Making for humanity
- Why Makers Participate in Distributed Problem-Solving Humanitarian Projects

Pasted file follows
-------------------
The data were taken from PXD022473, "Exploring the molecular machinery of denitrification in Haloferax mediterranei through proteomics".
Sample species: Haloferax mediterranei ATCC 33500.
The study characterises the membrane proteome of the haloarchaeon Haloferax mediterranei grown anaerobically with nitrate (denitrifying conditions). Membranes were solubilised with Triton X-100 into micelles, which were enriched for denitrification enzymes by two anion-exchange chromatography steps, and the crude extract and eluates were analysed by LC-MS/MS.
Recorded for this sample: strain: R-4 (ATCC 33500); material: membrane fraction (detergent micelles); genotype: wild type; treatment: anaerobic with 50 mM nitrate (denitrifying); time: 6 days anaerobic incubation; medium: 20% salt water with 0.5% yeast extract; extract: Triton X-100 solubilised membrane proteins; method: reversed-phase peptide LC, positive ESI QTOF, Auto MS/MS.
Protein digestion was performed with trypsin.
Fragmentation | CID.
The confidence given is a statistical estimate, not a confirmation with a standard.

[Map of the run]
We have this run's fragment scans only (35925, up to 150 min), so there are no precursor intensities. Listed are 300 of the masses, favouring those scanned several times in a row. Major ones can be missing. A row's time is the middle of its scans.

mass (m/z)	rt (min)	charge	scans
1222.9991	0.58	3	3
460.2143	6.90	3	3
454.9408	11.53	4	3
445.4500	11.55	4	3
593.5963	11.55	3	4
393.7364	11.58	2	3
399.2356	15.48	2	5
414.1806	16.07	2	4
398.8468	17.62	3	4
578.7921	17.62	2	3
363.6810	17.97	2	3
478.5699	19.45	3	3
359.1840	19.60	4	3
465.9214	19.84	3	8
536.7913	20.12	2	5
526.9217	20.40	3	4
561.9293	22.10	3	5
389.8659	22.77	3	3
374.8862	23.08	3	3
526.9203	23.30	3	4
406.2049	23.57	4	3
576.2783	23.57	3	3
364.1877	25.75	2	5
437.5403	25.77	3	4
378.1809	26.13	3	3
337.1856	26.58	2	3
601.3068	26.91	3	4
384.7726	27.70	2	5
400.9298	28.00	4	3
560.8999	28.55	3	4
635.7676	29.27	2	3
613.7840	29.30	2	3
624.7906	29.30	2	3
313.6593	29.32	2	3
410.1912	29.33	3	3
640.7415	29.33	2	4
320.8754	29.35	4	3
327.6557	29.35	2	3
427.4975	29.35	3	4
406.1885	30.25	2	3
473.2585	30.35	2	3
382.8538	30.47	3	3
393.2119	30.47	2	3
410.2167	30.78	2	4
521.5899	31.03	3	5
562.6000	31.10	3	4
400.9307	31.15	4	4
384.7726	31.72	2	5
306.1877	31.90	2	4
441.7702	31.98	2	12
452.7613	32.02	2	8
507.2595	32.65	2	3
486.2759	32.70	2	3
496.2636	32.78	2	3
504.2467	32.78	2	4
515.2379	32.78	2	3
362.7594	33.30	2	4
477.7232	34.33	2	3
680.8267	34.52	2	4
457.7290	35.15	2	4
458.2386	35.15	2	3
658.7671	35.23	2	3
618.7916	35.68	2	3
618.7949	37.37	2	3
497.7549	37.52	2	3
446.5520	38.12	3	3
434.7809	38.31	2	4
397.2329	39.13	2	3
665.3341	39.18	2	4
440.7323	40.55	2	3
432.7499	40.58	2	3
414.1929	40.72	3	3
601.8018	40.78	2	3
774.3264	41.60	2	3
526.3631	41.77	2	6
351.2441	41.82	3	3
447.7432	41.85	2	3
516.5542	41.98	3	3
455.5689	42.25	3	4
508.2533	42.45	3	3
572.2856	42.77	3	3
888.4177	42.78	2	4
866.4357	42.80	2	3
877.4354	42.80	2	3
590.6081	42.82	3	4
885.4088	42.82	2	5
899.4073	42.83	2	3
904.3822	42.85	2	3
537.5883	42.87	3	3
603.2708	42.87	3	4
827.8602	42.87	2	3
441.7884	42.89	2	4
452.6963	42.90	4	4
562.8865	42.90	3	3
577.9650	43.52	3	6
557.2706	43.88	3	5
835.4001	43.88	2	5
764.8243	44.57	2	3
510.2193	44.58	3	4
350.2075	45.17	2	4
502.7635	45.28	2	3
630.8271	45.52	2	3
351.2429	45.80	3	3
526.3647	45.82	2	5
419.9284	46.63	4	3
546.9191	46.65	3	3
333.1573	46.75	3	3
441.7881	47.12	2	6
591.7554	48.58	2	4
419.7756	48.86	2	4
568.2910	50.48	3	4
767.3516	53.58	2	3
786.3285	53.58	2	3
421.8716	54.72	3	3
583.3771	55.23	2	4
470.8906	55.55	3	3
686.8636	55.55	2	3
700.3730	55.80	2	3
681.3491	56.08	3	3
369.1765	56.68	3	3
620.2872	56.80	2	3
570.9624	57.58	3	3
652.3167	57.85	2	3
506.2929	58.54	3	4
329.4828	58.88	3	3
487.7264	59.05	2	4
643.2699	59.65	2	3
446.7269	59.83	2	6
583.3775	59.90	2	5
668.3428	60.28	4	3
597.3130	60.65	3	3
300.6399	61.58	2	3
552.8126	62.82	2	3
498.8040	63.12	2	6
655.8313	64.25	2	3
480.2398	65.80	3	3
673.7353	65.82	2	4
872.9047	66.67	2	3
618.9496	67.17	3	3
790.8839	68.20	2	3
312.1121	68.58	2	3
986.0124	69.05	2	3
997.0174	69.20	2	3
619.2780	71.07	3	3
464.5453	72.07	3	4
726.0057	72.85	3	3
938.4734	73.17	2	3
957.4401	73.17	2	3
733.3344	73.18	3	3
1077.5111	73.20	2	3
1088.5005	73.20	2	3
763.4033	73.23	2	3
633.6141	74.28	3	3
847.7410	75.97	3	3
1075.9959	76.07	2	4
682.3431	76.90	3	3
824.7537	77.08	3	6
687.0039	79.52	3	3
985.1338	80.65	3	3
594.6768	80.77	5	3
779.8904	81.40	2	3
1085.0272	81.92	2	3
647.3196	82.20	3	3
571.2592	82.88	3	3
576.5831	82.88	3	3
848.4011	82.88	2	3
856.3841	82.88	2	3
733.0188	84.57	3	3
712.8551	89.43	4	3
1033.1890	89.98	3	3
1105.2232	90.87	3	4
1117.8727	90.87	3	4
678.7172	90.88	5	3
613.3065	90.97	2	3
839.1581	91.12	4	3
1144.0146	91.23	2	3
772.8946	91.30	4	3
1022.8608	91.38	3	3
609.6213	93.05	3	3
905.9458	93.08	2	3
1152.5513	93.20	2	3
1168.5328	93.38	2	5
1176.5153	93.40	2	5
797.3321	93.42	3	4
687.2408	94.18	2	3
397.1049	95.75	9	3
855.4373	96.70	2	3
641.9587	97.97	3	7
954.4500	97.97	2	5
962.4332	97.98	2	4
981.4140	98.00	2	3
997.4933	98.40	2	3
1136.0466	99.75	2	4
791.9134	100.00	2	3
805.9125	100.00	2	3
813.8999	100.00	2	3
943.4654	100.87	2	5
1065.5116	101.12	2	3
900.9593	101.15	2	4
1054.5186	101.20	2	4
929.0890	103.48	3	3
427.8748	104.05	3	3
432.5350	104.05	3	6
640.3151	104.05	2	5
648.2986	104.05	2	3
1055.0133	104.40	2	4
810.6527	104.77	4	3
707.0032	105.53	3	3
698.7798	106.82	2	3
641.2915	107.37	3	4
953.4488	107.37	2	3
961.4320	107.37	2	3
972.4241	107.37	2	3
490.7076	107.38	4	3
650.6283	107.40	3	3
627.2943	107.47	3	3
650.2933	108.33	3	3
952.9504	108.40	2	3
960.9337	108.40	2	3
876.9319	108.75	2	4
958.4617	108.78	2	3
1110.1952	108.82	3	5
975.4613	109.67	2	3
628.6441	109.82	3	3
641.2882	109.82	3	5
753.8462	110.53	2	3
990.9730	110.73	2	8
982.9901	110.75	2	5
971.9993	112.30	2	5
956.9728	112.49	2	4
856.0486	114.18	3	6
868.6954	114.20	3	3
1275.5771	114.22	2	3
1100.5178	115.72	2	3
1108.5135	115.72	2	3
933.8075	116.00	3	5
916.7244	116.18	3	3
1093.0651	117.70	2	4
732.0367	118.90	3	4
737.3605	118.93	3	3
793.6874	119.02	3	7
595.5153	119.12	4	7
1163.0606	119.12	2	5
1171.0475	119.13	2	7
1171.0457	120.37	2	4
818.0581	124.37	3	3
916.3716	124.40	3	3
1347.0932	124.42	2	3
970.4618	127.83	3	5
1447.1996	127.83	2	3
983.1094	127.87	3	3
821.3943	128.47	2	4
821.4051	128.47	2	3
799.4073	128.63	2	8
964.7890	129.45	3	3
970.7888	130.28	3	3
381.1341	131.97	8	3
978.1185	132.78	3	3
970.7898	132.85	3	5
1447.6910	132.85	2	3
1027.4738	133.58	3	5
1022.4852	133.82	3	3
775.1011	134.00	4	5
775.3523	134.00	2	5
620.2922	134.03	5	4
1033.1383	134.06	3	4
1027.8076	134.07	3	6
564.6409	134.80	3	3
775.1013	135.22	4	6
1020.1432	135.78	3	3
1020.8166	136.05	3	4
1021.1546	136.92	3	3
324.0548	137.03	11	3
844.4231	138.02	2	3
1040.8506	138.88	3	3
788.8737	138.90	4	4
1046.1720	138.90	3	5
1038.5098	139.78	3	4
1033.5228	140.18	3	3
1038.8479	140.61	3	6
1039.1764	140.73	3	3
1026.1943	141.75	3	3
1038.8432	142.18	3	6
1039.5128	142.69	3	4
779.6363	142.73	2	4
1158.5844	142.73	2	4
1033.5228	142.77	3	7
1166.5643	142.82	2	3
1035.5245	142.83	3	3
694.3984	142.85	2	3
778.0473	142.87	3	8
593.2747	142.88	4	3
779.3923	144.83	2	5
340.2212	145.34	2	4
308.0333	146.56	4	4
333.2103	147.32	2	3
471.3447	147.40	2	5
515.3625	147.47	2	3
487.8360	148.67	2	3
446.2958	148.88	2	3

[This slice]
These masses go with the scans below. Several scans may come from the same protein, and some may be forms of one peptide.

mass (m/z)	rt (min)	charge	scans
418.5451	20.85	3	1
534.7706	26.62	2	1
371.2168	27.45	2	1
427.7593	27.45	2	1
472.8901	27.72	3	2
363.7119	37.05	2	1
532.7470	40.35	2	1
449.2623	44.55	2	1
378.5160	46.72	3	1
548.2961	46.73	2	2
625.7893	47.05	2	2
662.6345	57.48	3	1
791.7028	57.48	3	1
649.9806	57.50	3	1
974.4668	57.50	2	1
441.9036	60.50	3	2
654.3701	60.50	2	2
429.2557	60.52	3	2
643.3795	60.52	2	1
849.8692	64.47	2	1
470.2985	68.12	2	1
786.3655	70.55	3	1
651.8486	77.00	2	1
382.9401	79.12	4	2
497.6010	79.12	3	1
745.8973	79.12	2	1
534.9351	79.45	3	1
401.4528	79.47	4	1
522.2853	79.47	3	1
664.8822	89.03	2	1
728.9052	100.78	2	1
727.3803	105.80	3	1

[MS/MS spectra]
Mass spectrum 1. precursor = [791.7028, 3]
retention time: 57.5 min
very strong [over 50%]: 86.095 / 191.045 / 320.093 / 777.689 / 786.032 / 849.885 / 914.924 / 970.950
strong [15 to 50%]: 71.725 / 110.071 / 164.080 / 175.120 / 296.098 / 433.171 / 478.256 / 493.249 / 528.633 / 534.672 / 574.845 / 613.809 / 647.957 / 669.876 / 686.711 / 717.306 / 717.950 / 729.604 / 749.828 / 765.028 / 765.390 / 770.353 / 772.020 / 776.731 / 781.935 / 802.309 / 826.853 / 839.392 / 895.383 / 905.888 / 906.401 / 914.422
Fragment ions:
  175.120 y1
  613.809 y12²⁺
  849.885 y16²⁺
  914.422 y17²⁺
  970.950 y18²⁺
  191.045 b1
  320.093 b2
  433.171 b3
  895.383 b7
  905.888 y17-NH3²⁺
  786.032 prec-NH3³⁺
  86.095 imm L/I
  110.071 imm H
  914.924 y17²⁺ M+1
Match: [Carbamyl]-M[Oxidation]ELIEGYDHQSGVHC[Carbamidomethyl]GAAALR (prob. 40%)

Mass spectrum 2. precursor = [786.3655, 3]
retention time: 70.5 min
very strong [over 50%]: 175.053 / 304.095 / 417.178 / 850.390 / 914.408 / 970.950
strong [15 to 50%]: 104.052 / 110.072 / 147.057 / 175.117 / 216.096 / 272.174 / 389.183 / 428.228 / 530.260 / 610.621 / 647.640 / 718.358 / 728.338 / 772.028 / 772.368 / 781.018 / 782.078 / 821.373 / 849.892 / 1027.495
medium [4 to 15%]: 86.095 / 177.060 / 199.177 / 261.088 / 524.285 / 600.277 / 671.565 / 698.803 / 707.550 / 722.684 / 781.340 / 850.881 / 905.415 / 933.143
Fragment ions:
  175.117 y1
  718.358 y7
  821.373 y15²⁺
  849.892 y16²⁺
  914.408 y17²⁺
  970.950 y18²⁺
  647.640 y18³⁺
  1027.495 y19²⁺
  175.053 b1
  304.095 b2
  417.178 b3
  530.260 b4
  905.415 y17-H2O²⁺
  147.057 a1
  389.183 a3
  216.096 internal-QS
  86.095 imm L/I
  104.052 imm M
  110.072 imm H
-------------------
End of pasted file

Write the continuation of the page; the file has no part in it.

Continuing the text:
There is a growing interest in makerspaces (collaborative workspaces for information and communications technology-powered design and production), maker events and maker culture as drivers of participative creation. Further, maker communities have a lot to offer as channels of fast, affordable and adaptable solutions. In need of a new business model and technological tools, some humanitarian organizations have demonstrated interest in these communities. However, no studies have empirically investigated maker’s motivations for participating in humanitarian projects. To address this research gap, a qualitative semi-structured interview (N = 3) and a quantitative online questionnaire (N = 118) were implemented. As part of this study, a model of motivations to participate in distributed problem-solving was developed. The most significant motives for maker participation in humanitarian projects were found to be interest and enjoyment followed by relatedness, symbolic affinity and competence. The findings are discussed in terms of participation and motivation theories in a context of distributed problem-solving practices.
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